forbear

1 [fawr-bair]
verb (used with object), forbore, forborne, forbearing.
1.
to refrain or abstain from; desist from.
2.
to keep back; withhold.
3.
Obsolete. to endure.
verb (used without object), forbore, forborne, forbearing.
4.
to refrain; hold back.
5.
to be patient or self-controlled when subject to annoyance or provocation.

Origin:
before 900; Middle English forberen, Old English forberan. See for-, bear1

forbearer, noun
forbearingly, adverb
nonforbearing, adjective
nonforbearingly, adverb
unforbearing, adjective


1. forgo, sacrifice, renounce.
Dictionary.com Unabridged

forbear

2 [fawr-bair]
noun
Dictionary.com Unabridged
Based on the Random House Dictionary, © Random House, Inc. 2014.
Cite This Source Link To forbear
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World English Dictionary
forbear1 (fɔːˈbɛə)
 
vb (when intr, often foll by from or an infinitive) , -bears, -bearing, -bore, -borne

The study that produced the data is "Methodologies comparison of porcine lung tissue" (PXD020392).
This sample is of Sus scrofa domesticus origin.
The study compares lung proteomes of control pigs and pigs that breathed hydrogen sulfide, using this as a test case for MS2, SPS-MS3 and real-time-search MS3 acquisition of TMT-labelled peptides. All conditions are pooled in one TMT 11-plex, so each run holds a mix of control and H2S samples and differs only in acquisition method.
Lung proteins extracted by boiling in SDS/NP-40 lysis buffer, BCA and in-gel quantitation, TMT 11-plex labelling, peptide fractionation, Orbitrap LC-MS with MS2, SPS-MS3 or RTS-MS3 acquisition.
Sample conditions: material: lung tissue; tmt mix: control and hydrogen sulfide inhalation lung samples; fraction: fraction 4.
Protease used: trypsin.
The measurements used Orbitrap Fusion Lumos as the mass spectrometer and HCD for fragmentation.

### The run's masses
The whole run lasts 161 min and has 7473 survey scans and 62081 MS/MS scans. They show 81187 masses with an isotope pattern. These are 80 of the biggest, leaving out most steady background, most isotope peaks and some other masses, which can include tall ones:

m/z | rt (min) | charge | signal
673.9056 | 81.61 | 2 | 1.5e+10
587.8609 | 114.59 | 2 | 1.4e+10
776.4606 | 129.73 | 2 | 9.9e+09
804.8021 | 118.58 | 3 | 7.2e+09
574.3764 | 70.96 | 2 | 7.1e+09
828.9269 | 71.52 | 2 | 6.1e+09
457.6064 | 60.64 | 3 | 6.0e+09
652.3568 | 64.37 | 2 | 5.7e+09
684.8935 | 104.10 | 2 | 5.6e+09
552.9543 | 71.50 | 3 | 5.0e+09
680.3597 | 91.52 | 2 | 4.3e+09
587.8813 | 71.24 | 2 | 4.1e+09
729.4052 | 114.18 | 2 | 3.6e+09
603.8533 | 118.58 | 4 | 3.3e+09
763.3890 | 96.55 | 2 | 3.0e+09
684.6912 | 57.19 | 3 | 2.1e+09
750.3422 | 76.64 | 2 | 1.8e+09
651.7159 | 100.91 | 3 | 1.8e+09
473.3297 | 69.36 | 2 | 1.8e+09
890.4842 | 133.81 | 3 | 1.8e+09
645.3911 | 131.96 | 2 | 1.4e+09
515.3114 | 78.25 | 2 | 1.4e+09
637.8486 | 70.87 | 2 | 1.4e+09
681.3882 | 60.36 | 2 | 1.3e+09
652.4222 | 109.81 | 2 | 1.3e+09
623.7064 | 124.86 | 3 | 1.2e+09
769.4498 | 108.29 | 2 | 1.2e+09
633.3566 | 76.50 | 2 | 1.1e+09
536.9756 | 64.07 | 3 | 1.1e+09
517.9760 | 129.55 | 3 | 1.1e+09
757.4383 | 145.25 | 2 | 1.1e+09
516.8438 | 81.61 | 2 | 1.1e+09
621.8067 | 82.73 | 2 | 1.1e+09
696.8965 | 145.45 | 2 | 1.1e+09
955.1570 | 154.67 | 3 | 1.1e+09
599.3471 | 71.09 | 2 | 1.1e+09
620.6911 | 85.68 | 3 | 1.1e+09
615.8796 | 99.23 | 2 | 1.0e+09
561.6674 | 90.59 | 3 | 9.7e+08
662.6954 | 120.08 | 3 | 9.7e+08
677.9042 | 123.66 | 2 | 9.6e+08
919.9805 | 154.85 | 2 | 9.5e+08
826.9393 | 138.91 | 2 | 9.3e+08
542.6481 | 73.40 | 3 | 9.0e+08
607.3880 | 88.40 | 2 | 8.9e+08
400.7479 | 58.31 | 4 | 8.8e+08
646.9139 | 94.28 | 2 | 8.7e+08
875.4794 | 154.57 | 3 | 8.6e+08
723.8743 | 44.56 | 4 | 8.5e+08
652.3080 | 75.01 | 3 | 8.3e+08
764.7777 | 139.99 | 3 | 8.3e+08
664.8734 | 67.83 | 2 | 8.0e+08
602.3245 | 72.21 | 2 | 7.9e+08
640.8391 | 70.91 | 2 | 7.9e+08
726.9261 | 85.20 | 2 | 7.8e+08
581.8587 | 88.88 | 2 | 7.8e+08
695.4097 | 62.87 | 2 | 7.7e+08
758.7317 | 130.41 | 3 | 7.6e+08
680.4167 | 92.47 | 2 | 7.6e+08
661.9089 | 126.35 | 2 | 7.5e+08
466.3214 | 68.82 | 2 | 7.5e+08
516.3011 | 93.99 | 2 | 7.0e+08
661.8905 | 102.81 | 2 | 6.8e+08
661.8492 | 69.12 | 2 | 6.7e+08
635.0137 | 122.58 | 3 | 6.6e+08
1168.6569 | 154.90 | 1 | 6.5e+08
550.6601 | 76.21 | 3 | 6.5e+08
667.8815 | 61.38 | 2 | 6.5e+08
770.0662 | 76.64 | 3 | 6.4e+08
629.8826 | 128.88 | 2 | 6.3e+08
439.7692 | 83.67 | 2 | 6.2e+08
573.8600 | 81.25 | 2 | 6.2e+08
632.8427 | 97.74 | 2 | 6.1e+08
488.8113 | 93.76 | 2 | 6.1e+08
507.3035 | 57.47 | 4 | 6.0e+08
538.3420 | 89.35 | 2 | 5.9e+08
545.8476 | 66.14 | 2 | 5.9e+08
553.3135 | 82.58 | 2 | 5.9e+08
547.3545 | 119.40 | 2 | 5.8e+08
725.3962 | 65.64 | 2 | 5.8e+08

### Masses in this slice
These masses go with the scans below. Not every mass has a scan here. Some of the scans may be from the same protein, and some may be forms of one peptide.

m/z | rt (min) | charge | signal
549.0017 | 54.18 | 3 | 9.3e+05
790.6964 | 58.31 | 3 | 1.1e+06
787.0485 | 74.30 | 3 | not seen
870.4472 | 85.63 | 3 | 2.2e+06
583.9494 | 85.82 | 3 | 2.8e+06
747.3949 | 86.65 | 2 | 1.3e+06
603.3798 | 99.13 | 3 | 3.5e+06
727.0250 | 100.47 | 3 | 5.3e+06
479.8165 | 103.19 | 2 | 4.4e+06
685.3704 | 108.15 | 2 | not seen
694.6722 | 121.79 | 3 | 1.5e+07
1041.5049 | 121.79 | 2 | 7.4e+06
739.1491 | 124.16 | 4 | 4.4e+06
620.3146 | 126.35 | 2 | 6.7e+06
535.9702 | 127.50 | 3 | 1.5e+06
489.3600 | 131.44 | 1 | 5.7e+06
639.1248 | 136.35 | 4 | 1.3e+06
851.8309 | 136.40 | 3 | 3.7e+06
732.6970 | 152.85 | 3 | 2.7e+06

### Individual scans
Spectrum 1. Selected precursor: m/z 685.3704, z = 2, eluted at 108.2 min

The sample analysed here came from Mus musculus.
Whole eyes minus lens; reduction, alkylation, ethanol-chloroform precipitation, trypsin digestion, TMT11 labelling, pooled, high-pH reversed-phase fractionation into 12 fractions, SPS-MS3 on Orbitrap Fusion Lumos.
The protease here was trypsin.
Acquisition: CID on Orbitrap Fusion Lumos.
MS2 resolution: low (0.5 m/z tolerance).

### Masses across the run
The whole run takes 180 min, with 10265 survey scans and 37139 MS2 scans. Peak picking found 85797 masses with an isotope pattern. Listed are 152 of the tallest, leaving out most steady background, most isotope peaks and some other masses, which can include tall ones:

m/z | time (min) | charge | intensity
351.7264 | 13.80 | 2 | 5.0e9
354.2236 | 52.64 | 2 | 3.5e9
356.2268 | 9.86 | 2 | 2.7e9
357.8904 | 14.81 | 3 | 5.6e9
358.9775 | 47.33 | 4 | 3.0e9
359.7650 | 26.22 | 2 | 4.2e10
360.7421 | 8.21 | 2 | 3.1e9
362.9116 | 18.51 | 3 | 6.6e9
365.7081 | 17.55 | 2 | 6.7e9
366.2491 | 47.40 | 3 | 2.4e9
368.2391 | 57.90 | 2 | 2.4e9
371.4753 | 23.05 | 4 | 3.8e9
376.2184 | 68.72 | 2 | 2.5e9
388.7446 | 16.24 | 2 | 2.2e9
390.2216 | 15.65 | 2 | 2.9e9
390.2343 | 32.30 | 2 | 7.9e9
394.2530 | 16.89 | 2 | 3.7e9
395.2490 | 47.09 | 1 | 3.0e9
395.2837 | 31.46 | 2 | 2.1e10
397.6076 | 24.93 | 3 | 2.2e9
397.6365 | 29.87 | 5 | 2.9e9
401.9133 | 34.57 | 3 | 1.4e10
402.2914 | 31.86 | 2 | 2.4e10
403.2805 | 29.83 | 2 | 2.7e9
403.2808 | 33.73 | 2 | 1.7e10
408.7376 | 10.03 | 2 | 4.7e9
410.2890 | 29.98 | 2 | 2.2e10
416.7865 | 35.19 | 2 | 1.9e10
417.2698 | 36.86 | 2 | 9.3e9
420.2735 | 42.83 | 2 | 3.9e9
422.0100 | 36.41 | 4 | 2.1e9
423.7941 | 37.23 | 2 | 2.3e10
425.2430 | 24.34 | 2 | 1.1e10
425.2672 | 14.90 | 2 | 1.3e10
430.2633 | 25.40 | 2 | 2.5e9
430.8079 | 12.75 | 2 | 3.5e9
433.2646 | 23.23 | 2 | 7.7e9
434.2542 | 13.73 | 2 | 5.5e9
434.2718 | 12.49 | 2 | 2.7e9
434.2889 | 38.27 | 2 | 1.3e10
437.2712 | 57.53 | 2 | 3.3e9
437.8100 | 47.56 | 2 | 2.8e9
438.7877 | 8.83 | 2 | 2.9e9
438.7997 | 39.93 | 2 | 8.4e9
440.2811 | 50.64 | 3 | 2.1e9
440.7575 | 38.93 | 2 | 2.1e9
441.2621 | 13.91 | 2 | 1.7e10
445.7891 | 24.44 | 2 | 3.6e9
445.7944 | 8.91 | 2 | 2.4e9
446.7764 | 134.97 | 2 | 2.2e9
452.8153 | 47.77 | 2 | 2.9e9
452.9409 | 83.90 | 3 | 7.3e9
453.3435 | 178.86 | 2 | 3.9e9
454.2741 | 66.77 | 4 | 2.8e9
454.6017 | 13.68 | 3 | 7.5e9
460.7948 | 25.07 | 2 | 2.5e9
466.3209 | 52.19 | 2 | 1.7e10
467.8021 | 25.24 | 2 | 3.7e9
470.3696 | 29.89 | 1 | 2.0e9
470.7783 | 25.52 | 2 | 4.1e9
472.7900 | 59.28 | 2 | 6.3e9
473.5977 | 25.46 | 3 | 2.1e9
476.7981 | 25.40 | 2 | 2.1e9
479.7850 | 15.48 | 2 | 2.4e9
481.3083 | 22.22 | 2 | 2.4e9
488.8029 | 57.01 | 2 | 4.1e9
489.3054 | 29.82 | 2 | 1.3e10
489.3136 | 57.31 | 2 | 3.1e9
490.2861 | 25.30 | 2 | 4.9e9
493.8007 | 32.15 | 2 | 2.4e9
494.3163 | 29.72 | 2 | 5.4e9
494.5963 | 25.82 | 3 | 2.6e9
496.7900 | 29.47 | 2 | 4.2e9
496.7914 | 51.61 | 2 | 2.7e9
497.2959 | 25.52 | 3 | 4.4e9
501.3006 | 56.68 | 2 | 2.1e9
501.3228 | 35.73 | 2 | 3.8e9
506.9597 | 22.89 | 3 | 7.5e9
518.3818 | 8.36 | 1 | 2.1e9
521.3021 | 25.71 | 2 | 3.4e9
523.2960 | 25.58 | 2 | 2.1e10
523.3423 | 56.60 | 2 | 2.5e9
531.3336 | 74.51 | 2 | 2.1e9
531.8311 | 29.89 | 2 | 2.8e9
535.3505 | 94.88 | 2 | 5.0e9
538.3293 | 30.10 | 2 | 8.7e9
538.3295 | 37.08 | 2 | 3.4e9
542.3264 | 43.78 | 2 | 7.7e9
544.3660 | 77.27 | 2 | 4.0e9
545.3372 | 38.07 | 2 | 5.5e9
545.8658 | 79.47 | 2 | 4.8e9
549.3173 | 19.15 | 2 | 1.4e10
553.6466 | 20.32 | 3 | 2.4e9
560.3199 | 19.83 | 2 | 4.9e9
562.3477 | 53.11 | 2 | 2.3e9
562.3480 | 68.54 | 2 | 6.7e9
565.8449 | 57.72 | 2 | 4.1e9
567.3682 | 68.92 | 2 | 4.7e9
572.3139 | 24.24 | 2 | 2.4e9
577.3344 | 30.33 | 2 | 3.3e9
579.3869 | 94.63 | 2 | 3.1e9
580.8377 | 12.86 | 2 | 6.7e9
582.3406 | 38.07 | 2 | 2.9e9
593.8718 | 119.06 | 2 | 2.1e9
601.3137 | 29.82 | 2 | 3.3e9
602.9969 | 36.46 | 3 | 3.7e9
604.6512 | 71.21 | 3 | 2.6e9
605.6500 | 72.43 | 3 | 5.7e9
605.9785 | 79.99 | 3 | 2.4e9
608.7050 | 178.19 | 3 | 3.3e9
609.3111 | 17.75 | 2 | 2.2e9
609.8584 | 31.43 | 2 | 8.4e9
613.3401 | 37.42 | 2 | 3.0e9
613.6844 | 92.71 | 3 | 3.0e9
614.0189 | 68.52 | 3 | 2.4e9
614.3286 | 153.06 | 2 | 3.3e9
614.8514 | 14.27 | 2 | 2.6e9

1.  to cease or refrain (from doing something)
2.  archaic to tolerate or endure (misbehaviour, mistakes, etc)
 
[Old English forberan; related to Gothic frabairan to endure]
 
for'bearer1
 
n
 
for'bearingly1
 
adv

forbear2 (ˈfɔːˌbɛə)
 
n
a variant spelling of forebear

forebear or forbear (ˈfɔːˌbɛə)
 
n
an ancestor; forefather
 
forbear or forbear
 
n

Collins English Dictionary - Complete & Unabridged 10th Edition
2009 © William Collins Sons & Co. Ltd. 1979, 1986 © HarperCollins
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Etymonline
Word Origin & History

forbear
"to abstain," O.E. forberan "bear up against, control one's feelings, endure," from for + beran "to bear" (see bear (v.)). Related: Forbearer; forbearing; forbore.

forbear
late 15c., from fore "before" + be-er "one who exists."
Online Etymology Dictionary, © 2010 Douglas Harper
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Example sentences
We forbear to write them down until the mention of them can be accomplished with a fitting tribute to their virtues and valor.
We forbear comment on the arrest until the facts are better known.
Forbear resenting injuries so much as you think they deserve.
So it may forbear, and the consequence may be inflation.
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